I’m doing something I’ve never done before.
I’m eschewing meat. On purpose.
Blame it on my working vacation in a mountain town filled with fit granola heads, and restaurants with plenty of menu space dedicated to veg-heads.
And I don’t have to review a single one of them, so I can order what I want, like a bowl of yellow curry with tofu and mushrooms at Squatters Brew Pub.
Blame it on my temporary housing, in the home of a lovely vegetarian, who has a pantry stocked with grains, beans, and nuts, and shelves stuffed with vegetarian cookbooks. (That’s her own cookbook in the middle, the blue Chocolate Snowball.)
The surprising thing about eating strictly vegetarian, to me anyway, is that it’s just not that hard. A piece of cake.
Breakfast has always been an easy meal to drop the meat, what with all the oatmeal and egg options, including one of my favorites, huevos rancheros from Loco Lizard — not to mention the smoothie kick I’ve been on lately.
Lunch and dinner, on the other hand, always seemed like meat meals to me.
But I’m finding I don’t have to struggle find something appealing without meat, like a juicy avocado, tomato and sprout sandwich with smoked Gouda from The Back Door Deli.
Of course, this — like all fairy tales — will come to an end.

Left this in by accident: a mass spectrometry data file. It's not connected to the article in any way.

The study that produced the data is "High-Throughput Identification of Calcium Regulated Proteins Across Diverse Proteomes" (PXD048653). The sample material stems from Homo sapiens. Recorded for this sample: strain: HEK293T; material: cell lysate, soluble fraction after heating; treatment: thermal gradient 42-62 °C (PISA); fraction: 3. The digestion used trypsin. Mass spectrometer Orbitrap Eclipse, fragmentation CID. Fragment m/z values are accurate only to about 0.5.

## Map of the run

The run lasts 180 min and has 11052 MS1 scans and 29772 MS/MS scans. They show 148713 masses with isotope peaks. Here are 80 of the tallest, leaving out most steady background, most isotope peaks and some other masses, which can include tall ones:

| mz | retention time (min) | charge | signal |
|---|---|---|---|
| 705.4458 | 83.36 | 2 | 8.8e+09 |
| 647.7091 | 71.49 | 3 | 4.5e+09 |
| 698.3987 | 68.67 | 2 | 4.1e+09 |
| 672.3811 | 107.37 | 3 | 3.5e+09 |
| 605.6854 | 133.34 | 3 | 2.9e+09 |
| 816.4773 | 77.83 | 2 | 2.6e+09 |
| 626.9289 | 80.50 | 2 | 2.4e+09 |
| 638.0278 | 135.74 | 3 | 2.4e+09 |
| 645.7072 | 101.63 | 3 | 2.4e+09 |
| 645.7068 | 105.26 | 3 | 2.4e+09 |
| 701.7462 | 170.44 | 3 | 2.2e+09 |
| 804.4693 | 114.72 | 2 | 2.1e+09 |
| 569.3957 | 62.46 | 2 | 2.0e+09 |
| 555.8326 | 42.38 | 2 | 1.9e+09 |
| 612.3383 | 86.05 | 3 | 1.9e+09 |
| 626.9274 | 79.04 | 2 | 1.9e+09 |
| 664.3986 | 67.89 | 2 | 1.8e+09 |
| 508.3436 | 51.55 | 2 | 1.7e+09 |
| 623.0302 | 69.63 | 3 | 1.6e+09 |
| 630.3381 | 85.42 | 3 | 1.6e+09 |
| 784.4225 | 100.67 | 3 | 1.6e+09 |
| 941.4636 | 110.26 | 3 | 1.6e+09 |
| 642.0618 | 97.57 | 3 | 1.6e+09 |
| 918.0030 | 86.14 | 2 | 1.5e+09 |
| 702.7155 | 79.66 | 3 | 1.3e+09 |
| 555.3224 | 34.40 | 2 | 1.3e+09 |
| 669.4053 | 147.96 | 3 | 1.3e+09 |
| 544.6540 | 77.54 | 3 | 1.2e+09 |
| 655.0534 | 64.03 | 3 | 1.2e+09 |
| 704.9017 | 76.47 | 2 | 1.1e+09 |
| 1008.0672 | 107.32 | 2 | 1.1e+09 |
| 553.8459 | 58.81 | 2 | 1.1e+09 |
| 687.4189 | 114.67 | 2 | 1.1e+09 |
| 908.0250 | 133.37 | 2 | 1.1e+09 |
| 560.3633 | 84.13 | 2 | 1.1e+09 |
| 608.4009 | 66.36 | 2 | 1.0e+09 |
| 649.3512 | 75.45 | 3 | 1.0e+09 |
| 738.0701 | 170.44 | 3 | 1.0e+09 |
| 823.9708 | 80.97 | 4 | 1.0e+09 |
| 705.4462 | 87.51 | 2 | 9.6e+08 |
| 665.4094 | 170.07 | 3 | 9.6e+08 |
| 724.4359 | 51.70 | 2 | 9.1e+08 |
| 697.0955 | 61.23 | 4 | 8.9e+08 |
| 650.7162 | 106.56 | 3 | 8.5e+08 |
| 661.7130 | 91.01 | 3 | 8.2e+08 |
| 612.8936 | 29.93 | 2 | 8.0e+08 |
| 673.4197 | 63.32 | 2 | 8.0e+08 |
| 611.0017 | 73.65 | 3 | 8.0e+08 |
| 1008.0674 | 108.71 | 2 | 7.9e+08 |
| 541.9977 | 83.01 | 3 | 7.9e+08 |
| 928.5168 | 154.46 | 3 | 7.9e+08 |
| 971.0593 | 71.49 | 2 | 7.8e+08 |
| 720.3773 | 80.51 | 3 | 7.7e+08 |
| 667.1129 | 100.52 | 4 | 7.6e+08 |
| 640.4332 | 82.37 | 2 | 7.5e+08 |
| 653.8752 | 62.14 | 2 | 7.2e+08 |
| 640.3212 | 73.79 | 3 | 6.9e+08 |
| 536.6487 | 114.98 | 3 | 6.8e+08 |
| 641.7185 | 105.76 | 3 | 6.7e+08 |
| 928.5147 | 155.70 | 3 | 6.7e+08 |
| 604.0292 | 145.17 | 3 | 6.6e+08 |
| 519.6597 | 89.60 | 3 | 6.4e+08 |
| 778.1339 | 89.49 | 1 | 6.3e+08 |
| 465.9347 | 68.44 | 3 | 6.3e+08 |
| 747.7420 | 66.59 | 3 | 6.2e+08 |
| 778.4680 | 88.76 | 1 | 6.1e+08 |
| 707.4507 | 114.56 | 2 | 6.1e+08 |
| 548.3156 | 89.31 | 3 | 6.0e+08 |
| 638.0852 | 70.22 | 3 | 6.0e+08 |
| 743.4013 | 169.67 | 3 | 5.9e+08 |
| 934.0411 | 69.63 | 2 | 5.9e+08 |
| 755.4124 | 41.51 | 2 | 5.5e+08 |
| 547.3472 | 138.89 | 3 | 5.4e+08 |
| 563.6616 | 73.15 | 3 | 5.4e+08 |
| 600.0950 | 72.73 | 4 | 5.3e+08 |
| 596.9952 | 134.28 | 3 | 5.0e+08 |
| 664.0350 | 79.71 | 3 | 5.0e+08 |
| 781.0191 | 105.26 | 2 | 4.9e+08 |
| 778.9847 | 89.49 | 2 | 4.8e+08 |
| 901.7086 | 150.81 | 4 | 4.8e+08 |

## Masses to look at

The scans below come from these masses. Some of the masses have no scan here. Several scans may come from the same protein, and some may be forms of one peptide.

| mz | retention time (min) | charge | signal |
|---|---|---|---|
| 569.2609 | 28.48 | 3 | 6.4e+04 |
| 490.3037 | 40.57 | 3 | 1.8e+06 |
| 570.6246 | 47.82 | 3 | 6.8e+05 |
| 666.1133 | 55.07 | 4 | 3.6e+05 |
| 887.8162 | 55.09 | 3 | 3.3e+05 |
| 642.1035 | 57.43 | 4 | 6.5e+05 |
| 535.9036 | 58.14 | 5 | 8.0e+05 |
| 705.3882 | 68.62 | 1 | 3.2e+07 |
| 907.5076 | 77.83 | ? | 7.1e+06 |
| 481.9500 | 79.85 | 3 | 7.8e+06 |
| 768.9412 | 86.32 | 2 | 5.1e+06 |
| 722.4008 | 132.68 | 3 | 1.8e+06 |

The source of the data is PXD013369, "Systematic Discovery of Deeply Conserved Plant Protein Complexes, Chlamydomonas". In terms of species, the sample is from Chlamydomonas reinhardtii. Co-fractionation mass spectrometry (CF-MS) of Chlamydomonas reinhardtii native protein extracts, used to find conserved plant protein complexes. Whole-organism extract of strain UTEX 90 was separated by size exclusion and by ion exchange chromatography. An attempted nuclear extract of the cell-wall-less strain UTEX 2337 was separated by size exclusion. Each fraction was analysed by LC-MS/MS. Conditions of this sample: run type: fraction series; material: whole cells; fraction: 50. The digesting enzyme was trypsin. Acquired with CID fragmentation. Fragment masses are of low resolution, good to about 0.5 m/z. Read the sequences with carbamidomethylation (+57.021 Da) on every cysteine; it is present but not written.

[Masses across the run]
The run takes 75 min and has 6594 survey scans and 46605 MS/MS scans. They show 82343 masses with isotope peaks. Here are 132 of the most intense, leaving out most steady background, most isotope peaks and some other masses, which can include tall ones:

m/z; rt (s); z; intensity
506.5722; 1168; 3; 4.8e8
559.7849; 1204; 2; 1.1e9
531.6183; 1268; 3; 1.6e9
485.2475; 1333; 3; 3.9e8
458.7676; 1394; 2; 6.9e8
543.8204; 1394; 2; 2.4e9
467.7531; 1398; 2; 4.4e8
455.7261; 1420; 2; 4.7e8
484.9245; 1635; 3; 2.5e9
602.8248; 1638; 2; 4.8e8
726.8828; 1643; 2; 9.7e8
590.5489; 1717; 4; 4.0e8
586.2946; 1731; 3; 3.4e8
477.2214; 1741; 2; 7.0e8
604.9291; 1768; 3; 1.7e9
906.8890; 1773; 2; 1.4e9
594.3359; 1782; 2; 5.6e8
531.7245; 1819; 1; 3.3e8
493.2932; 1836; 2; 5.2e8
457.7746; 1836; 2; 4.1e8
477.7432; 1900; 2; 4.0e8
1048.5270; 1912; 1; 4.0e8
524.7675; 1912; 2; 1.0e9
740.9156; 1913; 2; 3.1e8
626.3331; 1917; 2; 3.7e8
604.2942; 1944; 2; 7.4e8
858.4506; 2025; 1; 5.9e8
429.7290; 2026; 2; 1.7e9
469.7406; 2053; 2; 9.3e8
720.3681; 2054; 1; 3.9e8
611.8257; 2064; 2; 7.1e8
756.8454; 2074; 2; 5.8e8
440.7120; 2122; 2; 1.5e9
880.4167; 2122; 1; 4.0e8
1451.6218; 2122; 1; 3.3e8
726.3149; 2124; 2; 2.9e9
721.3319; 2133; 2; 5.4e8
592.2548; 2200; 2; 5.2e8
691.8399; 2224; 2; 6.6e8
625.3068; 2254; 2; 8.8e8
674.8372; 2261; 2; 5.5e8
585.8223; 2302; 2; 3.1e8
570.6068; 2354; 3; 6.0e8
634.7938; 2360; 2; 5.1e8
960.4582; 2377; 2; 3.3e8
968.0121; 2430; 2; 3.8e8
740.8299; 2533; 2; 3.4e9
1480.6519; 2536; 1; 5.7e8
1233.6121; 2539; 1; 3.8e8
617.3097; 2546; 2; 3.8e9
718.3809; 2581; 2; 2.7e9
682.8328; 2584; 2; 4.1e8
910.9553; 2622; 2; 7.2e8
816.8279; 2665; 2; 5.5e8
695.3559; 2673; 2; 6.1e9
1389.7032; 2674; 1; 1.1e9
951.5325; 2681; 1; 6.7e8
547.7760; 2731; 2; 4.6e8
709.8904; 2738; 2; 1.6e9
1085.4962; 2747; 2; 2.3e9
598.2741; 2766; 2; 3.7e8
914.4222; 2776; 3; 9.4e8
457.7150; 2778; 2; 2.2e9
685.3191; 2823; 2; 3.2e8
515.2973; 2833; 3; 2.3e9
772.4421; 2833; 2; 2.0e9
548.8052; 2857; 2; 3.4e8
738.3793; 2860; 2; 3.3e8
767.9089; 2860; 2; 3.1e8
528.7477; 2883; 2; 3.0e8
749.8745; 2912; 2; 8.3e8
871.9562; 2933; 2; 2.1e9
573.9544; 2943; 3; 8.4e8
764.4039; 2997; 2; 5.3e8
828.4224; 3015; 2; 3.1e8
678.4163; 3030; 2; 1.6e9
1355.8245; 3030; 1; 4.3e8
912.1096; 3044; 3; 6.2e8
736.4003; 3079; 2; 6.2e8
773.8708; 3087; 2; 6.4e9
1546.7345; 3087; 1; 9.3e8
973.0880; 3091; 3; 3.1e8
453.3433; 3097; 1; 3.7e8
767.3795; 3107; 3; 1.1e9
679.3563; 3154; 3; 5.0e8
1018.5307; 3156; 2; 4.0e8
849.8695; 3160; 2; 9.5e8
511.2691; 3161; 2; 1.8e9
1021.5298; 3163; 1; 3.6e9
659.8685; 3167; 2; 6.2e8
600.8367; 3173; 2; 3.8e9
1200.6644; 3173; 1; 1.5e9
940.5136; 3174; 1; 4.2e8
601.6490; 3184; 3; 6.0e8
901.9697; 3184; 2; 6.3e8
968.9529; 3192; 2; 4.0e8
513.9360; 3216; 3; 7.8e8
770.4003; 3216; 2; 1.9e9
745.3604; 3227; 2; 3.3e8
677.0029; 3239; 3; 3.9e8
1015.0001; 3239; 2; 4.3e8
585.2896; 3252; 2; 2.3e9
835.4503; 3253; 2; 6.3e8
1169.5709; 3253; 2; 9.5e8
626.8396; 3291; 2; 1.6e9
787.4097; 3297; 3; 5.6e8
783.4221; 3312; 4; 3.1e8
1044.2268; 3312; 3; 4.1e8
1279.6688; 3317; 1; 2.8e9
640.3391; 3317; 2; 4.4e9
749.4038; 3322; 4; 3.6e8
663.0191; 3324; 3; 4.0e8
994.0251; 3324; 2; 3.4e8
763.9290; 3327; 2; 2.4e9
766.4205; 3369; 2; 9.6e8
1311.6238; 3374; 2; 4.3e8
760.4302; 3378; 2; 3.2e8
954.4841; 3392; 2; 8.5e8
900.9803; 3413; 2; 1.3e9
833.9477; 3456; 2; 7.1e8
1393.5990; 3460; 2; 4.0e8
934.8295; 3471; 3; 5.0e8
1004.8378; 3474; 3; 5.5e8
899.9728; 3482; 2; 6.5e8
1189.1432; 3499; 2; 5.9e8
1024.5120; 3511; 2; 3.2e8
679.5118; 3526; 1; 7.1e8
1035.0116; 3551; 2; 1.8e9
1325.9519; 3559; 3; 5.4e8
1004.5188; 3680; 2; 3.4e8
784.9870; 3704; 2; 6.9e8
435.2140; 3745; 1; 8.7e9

Because at the end of the day, I’m a bacon-loving, steak-eating girl. Life without meat just doesn’t sit right in the saddle for me.
Maybe that’s why my temporarily vegetarian mouth and my permanent carnivorous brain had a failure to communicate just two weeks into this little experiment.
You see, I ordered a bowl of French Onion Soup at The Foundry Grill at Sundance Resort without blinking an eye. Delicious, caramelized onion soup with a toasted crostini and melted Gruyere — vegetarian, right? Wrong.
I had reached a turning point:
I could drop the charade and return to my flesh-eating ways, or I could dust myself off, wiped the sherry-drenched, rich veal stock off my chin, and climb back on the vegetarian horse.
In the end, I chose the latter (right after I drained the soup bowl) and, for now, I’m back on the veg-train with another week to go.
But I was wrong about one thing.
Giving up meat is lot harder than I thought, after all. It’s not a piece of cake (and I probably couldn’t give up cake for very long, either.)
How about you? Have you ever given up meat? Did you stick with it, or revert back to your old ways?